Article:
Count the things you really like. Doesn’t matter if you believe you can earn any money in it or not. If the only thing you like is to try new things, meet new people or visit new places, take a look around and find new ways to do so! Perhaps you’ve never tried talking french, climb a mountain or live for a week with the Masaians of the African desert? Attend a course or event and meet others who want to do exactly the same thing as you. This is what you get the energy from, how you keep your passion alive: defining your dreams as they come, and live them out.

    Now, your degree will teach you loads of things for life and is a great character-building experience, but won’t necessarily be the exact thing that you will work with afterwards. Economy and business go hand in hand and will come in handy within anything you’d want to to in the future, so I’d say they’re great choices if you’ve actually got no idea what you want to do. If you’re politically active, politics is the thing for you. In computer science you’ll really need a flare for math and logic, and well, either if you want to work with it in the end or not you’ll have to choose something that you can actually stand to study intensively for 3-5 years, or more… This is especially important as you don’t feel that you’re that passionate about any of these subjects right now.

    Sometimes passion grow by itself when you specialize within a subject. Sometimes you feel that this wasn’t for you at all. There’s always the possibility to jump off the train and take another direction. Sometimes that’s even healthier than just following the same old path for habits’ and comfortabilitys’ sake.

    Remember that it’s you, and no one else, who decide how you want to live your life. You can be richer than you’d ever imagine with less money than you thought was possible to stay alive at. Some of the richest persons in the world have no time left for family, friends or interests. Time is also a currency. What is the most important thing to you – having a lot of money or having a lot of time? Perhaps both? 😉

    I’d like to recommend a book that opened my eyes on what power you have to shape your life exactly the way you want it. Where your profession is the least important thing in your life – it’s just the way you fund your projects – and the most important thing is how you spend your time. Invest your time and read it a couple of times. If you follow this path, it’ll completely change the conditions of your life and redefine your view of making a “carreer”.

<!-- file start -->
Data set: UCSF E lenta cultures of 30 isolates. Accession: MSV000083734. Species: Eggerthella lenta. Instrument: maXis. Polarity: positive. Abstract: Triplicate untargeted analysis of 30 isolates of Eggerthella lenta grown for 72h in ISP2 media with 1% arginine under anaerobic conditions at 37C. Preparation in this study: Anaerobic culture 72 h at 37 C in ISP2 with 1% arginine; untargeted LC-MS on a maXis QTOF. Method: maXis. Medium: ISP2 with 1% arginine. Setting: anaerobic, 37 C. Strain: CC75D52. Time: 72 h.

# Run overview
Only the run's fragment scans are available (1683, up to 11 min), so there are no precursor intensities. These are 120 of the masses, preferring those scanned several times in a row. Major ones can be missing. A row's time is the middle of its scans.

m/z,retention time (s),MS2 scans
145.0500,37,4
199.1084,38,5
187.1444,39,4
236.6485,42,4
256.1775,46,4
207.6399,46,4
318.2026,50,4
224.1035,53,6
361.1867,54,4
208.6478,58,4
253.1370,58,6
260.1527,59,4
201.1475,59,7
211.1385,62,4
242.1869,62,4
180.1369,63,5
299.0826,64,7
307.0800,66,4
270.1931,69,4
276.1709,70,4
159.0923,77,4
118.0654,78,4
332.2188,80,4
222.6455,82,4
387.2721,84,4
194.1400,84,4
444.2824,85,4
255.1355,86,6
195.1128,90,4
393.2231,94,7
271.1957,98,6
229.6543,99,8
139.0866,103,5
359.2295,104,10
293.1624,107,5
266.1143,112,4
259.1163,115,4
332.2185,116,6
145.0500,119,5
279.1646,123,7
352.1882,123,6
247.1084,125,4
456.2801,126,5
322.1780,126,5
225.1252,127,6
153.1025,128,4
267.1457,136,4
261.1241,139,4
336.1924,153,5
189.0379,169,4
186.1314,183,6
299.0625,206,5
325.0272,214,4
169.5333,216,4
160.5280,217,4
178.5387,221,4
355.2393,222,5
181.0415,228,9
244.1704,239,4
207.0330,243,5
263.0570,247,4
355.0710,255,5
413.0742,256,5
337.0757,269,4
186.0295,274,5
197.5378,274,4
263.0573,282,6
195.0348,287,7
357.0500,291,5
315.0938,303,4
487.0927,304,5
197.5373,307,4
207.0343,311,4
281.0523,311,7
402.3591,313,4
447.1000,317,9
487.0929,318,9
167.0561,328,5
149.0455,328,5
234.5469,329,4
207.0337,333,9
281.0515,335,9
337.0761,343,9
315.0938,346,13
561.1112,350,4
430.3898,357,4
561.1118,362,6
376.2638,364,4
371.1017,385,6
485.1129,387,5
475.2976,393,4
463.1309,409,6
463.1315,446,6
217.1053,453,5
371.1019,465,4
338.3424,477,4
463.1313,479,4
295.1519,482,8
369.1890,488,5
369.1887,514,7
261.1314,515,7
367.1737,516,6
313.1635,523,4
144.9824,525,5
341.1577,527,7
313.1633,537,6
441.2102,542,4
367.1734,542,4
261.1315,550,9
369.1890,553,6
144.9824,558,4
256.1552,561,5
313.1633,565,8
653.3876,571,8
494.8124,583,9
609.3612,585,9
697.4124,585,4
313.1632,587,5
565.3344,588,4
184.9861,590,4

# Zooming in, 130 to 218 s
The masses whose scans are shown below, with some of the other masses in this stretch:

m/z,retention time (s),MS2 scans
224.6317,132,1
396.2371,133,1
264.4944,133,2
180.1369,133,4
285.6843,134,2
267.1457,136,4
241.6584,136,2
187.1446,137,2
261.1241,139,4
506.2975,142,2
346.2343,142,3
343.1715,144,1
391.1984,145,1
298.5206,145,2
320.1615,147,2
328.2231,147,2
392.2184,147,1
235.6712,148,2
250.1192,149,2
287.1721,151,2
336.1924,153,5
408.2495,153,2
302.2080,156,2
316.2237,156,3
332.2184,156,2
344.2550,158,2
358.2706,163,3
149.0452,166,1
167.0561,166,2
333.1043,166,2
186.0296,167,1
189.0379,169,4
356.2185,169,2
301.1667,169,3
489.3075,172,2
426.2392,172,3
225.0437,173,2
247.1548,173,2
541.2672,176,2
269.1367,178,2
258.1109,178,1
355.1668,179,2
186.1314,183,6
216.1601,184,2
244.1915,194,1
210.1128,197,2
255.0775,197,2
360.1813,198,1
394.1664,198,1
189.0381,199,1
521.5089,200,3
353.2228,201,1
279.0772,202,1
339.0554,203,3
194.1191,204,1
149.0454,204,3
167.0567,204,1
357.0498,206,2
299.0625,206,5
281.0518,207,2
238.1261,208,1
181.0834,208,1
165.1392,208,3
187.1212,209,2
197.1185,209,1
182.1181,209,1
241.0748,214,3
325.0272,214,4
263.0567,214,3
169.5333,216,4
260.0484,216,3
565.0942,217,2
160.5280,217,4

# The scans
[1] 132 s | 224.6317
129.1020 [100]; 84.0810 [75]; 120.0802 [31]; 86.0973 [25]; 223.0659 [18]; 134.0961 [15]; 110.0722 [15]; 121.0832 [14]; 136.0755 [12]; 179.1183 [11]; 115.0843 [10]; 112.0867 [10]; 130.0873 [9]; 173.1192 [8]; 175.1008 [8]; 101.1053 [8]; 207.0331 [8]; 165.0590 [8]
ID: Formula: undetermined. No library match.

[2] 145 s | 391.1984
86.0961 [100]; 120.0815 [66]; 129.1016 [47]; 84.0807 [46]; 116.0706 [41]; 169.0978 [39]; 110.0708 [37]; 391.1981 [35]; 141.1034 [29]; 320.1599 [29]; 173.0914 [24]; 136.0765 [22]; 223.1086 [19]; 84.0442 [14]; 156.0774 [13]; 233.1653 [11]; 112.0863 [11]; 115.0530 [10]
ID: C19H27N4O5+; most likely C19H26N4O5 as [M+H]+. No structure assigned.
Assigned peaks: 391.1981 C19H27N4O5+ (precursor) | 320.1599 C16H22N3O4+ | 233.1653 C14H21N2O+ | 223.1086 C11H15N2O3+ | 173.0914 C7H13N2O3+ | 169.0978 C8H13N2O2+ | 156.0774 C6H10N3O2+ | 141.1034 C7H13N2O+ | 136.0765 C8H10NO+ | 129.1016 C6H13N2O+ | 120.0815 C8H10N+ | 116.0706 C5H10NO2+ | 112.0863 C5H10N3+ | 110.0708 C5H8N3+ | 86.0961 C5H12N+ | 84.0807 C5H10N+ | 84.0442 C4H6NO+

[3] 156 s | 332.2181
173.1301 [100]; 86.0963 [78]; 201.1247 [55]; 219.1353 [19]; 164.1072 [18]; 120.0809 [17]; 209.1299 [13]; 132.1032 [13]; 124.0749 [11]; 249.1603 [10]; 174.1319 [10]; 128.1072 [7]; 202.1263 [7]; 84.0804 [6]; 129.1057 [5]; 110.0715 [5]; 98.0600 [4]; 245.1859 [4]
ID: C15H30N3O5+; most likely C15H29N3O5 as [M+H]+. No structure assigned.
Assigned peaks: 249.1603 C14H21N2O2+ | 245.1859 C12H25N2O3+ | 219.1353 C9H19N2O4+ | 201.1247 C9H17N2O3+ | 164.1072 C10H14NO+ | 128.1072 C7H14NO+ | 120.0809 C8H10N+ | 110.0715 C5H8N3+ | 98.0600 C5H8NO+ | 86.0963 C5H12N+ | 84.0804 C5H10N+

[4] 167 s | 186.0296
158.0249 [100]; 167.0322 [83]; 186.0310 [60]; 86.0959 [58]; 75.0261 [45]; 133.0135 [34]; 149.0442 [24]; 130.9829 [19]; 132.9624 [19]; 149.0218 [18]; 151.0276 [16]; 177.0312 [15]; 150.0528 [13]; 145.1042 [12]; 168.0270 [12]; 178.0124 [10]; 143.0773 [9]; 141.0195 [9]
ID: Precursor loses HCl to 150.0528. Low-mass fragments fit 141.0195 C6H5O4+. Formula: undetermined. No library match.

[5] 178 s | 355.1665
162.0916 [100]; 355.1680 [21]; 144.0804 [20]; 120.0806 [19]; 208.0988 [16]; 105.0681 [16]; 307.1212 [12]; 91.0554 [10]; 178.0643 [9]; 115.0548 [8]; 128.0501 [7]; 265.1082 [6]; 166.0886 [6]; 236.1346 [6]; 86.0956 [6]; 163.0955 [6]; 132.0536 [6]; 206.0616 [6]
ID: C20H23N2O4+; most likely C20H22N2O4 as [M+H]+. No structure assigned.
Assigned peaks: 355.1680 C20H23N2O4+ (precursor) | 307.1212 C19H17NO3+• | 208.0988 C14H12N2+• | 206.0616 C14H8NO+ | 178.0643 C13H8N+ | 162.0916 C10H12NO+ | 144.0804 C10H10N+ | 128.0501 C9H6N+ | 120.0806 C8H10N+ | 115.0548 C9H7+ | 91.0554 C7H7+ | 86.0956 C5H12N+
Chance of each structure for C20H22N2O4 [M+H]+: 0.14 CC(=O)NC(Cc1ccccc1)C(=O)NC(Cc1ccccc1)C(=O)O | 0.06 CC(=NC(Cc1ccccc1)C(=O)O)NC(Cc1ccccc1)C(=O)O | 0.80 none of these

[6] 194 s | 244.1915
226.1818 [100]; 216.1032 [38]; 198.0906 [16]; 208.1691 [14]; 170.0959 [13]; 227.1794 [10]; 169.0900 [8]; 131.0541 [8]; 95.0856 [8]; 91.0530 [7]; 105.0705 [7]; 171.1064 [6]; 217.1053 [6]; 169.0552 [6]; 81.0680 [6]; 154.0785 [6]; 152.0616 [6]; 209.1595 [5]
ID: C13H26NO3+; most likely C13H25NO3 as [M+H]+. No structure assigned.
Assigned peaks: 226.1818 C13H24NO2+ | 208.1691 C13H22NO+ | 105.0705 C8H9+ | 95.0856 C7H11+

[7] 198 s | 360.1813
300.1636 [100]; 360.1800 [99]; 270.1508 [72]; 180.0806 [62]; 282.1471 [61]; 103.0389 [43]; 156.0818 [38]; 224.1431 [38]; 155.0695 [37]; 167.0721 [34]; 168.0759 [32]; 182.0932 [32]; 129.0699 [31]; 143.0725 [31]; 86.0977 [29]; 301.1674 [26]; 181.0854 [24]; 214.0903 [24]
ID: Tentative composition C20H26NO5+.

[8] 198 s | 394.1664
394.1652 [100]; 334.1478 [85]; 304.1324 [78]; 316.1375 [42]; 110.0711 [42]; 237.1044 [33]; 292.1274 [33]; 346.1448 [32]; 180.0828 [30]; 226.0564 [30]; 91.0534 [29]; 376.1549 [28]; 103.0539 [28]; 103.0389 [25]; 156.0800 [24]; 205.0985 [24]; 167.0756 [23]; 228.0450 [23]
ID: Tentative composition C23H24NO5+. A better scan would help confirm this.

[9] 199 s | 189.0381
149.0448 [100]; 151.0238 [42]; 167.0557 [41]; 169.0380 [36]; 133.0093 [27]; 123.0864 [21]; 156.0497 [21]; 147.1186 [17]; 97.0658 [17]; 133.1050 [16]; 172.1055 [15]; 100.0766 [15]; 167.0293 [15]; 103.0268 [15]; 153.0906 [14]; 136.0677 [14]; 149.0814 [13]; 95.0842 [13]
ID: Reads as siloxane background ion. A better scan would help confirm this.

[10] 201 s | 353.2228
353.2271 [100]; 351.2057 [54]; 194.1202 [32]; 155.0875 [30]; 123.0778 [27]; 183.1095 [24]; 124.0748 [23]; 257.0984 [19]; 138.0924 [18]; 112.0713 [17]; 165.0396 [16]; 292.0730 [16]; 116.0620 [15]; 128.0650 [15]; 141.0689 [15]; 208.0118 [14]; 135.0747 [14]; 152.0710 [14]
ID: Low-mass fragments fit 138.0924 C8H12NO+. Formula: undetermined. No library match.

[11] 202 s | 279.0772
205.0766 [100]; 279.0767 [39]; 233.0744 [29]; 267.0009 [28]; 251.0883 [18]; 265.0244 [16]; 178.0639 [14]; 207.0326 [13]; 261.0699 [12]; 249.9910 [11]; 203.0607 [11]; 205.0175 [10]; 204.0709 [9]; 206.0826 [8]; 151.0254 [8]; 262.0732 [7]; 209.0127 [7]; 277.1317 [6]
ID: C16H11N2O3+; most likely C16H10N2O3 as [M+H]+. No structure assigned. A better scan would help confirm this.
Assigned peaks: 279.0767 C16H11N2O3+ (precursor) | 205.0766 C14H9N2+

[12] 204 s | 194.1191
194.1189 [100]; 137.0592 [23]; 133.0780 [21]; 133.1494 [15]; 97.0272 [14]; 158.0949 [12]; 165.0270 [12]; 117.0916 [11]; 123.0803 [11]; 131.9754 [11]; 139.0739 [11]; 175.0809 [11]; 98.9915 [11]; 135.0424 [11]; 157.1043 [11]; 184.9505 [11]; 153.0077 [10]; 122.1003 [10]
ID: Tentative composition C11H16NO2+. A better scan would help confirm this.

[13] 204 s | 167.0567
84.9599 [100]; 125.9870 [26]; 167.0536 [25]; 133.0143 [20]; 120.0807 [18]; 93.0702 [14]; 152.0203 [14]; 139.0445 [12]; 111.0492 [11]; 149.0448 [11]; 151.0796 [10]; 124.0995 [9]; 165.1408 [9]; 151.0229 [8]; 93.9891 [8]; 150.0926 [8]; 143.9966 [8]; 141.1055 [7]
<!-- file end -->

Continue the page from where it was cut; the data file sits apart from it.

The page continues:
Hey GB,

    The Ruminant and Emma have given you such great insight and advice. I would suggest try volunteering at different agencies/events, you get a taste of the industry of that agency, and you’ll meet different people there who might be able to give you insight about the careers in that industry. In other words, go out there and try different things. Like Emma and the Ruminant said, you don’t have to stick with what you study in school. In fact, a lot of people finish school and don’t even work in the area they studied for. School prepares you for thinking critically, and you can take those skills anywhere.

    I think whatever you end up doing, you’ll be great! 🙂



    I am 27 and still don’t know my purpose.

    I been through it and am still going through it.

    Here is what am I doing about it: I am doing experiments in which anything I like doing or good at it, I will do it and after 6 months I will evaluate to see if I like what I am doing and then get an education in it and put all my best. Just to give more depth, quite few of my friends told me I should be a coach. I decide first to do the internship and I realize coaches are afraid of confidentiality matter and therefore they won’t go for it. So, I found this site and everyday I am posting my words into one or two forums. We see if after six months, I want to take this to other level.

    Warm Regards,